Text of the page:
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In a sport where there is no clock, timing is everything in softball.
While an athlete may appear fast, subjective opinions lead to guessing. With a simple stopwatch (or phone), everyday plays can be timed to predict success. During practice, a coach can time several aspects of their defense and offense to perfect the fine details.
With the defense, a stopwatch can objectively assess how quickly a play can happen. Take for example a double play. The coach can time how long it takes the defense to turn two. Then, measure times from all infield positions.
Now, compare the times to what is considered a fast runner on your team, or known for an opponent. An estimate of this would be less than 2.6 seconds at the higher levels. So, the question is, did the infield turn it fast enough to get this athlete out at first?
If yes, then great, the defense is capable of getting out nearly every batter-runner they face. Reinforce this with the team for a confidence boost. If not, where did the team lose time? At this point, the coach can look at each individual ball transfer and identify where to improve. This same approach can be used for routine ground balls.
In the outfield, a player's arm strength can be indirectly measured via a stopwatch. On fly balls with a runner on third, the outfielder is looking to fire a strike to home plate to catch the runner. A coach can time the play from the moment the ball touches the glove (the same time the runner leaves the bag) until the moment the throw is caught by the catcher. This assumes the throw is not cut off.
This time is then compared to a fast runner's time. With this, the coach can advise the athlete and the team how long a throw can be expected to successfully get the runner without a cut. Coaches can try the same athlete at different outfield depths to determine the optimal distances for an unassisted outfield throw.
Similarly, cutoffs can be assessed the same way to optimize their positioning. Similar to the infield, the coach compares these times to the fastest runner and analyzes the outfielders' technique for lost time. This concept can also be applied to balls hit in between fielders.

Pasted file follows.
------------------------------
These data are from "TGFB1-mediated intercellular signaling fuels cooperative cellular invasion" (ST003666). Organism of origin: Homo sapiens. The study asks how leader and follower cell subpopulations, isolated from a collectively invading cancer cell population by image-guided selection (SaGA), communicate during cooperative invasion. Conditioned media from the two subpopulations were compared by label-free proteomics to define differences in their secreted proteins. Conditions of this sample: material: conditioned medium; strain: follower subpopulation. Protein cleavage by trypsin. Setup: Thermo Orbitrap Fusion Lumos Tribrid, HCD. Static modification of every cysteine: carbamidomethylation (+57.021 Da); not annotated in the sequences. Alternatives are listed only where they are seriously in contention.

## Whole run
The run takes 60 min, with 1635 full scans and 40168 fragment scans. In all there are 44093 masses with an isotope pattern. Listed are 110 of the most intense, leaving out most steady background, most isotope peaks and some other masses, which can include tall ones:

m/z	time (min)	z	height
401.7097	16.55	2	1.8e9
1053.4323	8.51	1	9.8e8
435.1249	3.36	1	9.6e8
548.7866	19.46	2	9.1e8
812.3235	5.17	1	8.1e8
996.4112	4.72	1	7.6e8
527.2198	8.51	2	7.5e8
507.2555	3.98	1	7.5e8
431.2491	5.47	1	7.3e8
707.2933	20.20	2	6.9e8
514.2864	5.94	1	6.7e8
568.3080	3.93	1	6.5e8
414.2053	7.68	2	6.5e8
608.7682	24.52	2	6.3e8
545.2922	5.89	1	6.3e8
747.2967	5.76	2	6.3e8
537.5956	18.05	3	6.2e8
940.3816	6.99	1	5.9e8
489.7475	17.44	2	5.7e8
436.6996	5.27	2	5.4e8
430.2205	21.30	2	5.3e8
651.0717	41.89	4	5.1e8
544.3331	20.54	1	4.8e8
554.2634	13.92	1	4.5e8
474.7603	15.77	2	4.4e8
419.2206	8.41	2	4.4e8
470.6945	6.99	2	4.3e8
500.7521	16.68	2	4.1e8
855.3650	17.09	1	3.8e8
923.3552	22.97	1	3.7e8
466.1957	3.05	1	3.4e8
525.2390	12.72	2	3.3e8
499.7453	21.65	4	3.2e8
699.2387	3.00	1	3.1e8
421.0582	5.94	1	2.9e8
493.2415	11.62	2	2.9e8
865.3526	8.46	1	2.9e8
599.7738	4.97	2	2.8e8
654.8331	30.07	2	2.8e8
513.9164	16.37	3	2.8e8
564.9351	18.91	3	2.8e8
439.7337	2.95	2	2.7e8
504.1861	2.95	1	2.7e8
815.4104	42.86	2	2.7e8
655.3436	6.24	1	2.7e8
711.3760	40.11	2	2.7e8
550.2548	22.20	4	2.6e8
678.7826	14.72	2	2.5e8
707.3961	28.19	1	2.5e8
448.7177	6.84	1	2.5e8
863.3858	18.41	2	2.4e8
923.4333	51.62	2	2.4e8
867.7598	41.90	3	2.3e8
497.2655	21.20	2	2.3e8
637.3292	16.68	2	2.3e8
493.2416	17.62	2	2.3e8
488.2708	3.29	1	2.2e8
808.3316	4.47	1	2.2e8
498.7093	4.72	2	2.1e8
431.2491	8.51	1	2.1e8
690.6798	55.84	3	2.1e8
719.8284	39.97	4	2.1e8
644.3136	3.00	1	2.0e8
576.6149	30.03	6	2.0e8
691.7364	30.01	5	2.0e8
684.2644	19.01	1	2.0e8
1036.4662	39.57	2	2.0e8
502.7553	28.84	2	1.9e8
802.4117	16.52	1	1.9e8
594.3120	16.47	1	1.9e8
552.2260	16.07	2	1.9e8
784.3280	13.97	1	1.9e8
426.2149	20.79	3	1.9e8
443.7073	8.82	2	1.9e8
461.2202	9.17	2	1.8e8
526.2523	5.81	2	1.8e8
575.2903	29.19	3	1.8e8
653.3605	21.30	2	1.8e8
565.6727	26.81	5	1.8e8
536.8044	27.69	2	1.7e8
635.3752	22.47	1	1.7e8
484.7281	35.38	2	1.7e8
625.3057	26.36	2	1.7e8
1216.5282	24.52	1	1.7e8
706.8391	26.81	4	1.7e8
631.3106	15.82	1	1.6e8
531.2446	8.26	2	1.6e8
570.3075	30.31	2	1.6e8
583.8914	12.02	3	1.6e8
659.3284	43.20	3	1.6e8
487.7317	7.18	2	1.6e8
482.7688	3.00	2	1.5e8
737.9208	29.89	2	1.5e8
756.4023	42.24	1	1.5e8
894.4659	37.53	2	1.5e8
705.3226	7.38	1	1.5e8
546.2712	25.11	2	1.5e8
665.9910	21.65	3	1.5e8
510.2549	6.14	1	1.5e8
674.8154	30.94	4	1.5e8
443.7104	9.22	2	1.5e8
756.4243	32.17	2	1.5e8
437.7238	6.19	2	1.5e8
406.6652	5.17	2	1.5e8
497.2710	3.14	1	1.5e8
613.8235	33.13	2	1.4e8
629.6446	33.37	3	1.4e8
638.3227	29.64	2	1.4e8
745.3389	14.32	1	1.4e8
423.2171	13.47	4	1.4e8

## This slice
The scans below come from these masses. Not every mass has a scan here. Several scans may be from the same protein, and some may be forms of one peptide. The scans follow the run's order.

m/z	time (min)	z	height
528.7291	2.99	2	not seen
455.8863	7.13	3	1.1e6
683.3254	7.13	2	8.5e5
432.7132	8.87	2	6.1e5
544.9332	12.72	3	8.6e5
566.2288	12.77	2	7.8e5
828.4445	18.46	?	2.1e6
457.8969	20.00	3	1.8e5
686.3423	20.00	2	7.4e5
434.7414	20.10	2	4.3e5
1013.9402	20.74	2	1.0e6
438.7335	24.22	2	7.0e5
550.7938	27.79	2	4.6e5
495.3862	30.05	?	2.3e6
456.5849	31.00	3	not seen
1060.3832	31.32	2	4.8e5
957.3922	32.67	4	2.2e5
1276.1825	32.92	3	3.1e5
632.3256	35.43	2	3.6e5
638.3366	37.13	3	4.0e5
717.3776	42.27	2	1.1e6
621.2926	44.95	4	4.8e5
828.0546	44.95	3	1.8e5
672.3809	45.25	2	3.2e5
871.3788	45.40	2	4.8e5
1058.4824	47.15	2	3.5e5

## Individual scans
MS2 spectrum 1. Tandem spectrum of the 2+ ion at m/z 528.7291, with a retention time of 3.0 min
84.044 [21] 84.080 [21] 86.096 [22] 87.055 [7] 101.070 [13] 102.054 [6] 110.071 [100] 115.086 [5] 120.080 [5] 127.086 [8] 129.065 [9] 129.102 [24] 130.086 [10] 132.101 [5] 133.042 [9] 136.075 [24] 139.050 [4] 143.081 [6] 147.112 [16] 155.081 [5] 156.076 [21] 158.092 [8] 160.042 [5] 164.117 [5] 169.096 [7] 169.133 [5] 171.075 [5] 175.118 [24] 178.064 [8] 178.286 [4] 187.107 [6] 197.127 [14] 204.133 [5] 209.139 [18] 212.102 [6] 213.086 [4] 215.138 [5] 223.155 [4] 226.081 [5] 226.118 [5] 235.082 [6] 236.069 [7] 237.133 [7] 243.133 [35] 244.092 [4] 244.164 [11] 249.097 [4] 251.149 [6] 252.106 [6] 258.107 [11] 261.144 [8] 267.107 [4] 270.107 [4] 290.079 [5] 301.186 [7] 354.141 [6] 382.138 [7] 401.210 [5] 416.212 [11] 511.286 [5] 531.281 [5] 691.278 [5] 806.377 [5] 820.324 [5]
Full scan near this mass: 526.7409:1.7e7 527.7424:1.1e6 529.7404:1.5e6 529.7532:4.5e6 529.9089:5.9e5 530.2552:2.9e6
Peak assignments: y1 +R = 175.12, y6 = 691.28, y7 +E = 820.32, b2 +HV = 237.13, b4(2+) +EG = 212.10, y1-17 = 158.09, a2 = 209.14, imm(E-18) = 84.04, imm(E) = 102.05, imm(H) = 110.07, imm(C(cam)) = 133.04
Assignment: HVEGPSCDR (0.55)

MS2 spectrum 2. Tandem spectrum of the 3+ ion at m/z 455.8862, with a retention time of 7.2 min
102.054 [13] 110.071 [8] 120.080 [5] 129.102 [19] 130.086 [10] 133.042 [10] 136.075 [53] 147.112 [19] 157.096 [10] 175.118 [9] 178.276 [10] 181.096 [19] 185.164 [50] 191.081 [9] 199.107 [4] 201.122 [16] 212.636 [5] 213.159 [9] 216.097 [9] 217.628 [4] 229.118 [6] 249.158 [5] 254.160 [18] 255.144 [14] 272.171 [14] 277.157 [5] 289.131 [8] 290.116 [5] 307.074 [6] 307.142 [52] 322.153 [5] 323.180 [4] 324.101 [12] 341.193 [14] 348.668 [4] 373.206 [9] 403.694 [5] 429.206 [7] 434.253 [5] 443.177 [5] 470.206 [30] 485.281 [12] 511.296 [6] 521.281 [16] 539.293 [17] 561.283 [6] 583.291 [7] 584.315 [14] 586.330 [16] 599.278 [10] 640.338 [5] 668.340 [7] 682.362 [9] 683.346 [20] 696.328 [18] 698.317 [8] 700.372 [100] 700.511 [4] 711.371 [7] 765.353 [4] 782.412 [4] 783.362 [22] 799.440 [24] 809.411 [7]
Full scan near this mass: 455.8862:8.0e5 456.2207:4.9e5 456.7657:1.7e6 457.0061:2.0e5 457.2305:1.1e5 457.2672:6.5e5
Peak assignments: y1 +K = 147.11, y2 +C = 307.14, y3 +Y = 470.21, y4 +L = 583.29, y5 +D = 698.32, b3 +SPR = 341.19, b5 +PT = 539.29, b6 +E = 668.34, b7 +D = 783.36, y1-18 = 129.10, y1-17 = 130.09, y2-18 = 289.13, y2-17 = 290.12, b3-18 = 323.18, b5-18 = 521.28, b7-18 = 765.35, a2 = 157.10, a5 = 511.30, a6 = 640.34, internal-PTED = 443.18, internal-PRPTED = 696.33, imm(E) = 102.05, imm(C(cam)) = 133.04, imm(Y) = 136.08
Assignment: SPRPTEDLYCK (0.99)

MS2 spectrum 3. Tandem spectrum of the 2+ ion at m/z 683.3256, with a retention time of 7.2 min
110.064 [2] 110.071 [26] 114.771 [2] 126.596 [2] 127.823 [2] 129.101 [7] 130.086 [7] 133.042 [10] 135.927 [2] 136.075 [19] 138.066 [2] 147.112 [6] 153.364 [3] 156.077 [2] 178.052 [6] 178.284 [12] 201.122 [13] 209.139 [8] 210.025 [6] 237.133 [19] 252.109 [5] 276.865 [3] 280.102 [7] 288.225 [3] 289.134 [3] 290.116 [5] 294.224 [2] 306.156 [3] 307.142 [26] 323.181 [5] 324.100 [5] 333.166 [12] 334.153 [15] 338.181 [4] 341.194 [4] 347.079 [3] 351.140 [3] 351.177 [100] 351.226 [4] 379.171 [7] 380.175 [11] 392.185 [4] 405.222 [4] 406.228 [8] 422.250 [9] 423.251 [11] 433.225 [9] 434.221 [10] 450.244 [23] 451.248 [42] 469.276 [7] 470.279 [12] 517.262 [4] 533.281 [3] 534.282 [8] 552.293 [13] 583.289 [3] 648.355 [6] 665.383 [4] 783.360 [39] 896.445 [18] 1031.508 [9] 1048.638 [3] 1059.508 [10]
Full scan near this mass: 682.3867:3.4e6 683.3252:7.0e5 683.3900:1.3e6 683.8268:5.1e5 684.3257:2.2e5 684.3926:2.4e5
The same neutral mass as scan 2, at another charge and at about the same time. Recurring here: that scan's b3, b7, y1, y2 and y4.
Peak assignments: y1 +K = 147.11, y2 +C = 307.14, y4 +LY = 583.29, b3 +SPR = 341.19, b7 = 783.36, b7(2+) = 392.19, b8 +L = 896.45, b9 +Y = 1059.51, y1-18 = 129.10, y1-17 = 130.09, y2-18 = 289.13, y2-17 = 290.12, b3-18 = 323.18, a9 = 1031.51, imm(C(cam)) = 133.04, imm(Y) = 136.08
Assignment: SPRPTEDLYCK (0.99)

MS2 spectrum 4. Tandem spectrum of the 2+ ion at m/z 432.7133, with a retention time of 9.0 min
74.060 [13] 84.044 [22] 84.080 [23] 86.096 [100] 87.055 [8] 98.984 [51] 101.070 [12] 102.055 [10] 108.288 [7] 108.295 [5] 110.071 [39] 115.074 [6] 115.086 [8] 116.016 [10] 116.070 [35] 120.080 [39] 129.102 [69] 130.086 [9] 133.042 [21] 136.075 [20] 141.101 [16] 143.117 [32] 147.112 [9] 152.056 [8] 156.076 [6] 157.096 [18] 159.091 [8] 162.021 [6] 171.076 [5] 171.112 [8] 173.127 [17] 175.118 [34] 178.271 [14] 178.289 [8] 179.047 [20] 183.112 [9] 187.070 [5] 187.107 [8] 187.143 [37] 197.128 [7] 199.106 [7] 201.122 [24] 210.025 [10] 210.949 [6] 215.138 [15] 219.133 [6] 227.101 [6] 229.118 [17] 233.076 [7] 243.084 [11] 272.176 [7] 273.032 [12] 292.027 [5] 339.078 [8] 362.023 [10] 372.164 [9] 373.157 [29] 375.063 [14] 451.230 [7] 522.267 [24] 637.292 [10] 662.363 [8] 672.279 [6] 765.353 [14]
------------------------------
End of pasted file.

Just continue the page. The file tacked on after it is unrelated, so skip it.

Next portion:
When defending bunts, even the smallest hesitation can be disastrous for the defense. With either balls placed in an ideal bunt location, or being bunted live, the coach can time infielders. When combined with base running times, infielders can learn when they will have enough time to go for the lead runner versus the batter.
Similar to the outfield, it will be based on the region in which the ball is fielded. The goal is to train infielders to instinctively know what they are capable of prior to the play occurring in the game.
On the opposite side of the diamond, a stopwatch can provide ample information for baserunning. In practice, a coach can measure their athletes' times from home to first, to second, on stolen bases, first to third, and tag up times at third. Then, when scouting the opposing team, a coach can compare their athletes' abilities to what the defense presents to optimize their decisions.
An example is with a runner on first base and a ball hit into the right field gap. The offensive coach knows their runner can go from first to third in five seconds. From the coach's earlier scouting, the coach knows the right fielder takes seven seconds to get a throw to third from this place in the outfield. Based on this, the offensive coach knows they can send their runner to third with a good advantage.
It is important to note, though, that this is based on ideal situations. If the runner makes a horrible turn at second, or has a bad slide at third, the defense may regain the advantage.
Pop times have become common practice. It is a great way to assess individual catcher skills. However, stolen bases start for the runner with the pitcher.
To fully judge the stolen base potential of athletes against specific pitchers, a total time needs to be measured. A coach measures the time from pitch release or foot plant to second base. This includes the pitch time and the pop time.
This is the time the runner has to be beat. And again, with previous testing a coach will know what members of their team have the ability to beat the throw based on their running times.
With all of these ideas, the practice progression starts with the coach using a stopwatch to provide immediate feedback to the team after repetitions. As performance improves, practice can shift to refining these new areas to develop instinctual movements. This may or may not need timing feedback.
Just like establishing any new pattern, the end goal is for improved game performance. This may be increased extra bases or additional outs. It may help improve confidence.
Ultimately, it may help a team increase wins.
About the author: Barb Kutch was a four-year softball player at Stockton University before serving as a graduate assistant for two years. In her senior season she was named an Academic All-American. She graduated from Stockton with her doctorate in physical therapy in 2010. She is a Certified Strength and Conditioning Coach. She is also Titleist Performance Institute Medical 3 Certified. Barb is a baseball and softball instructor in New Jersey. She also continues to play baseball and softball.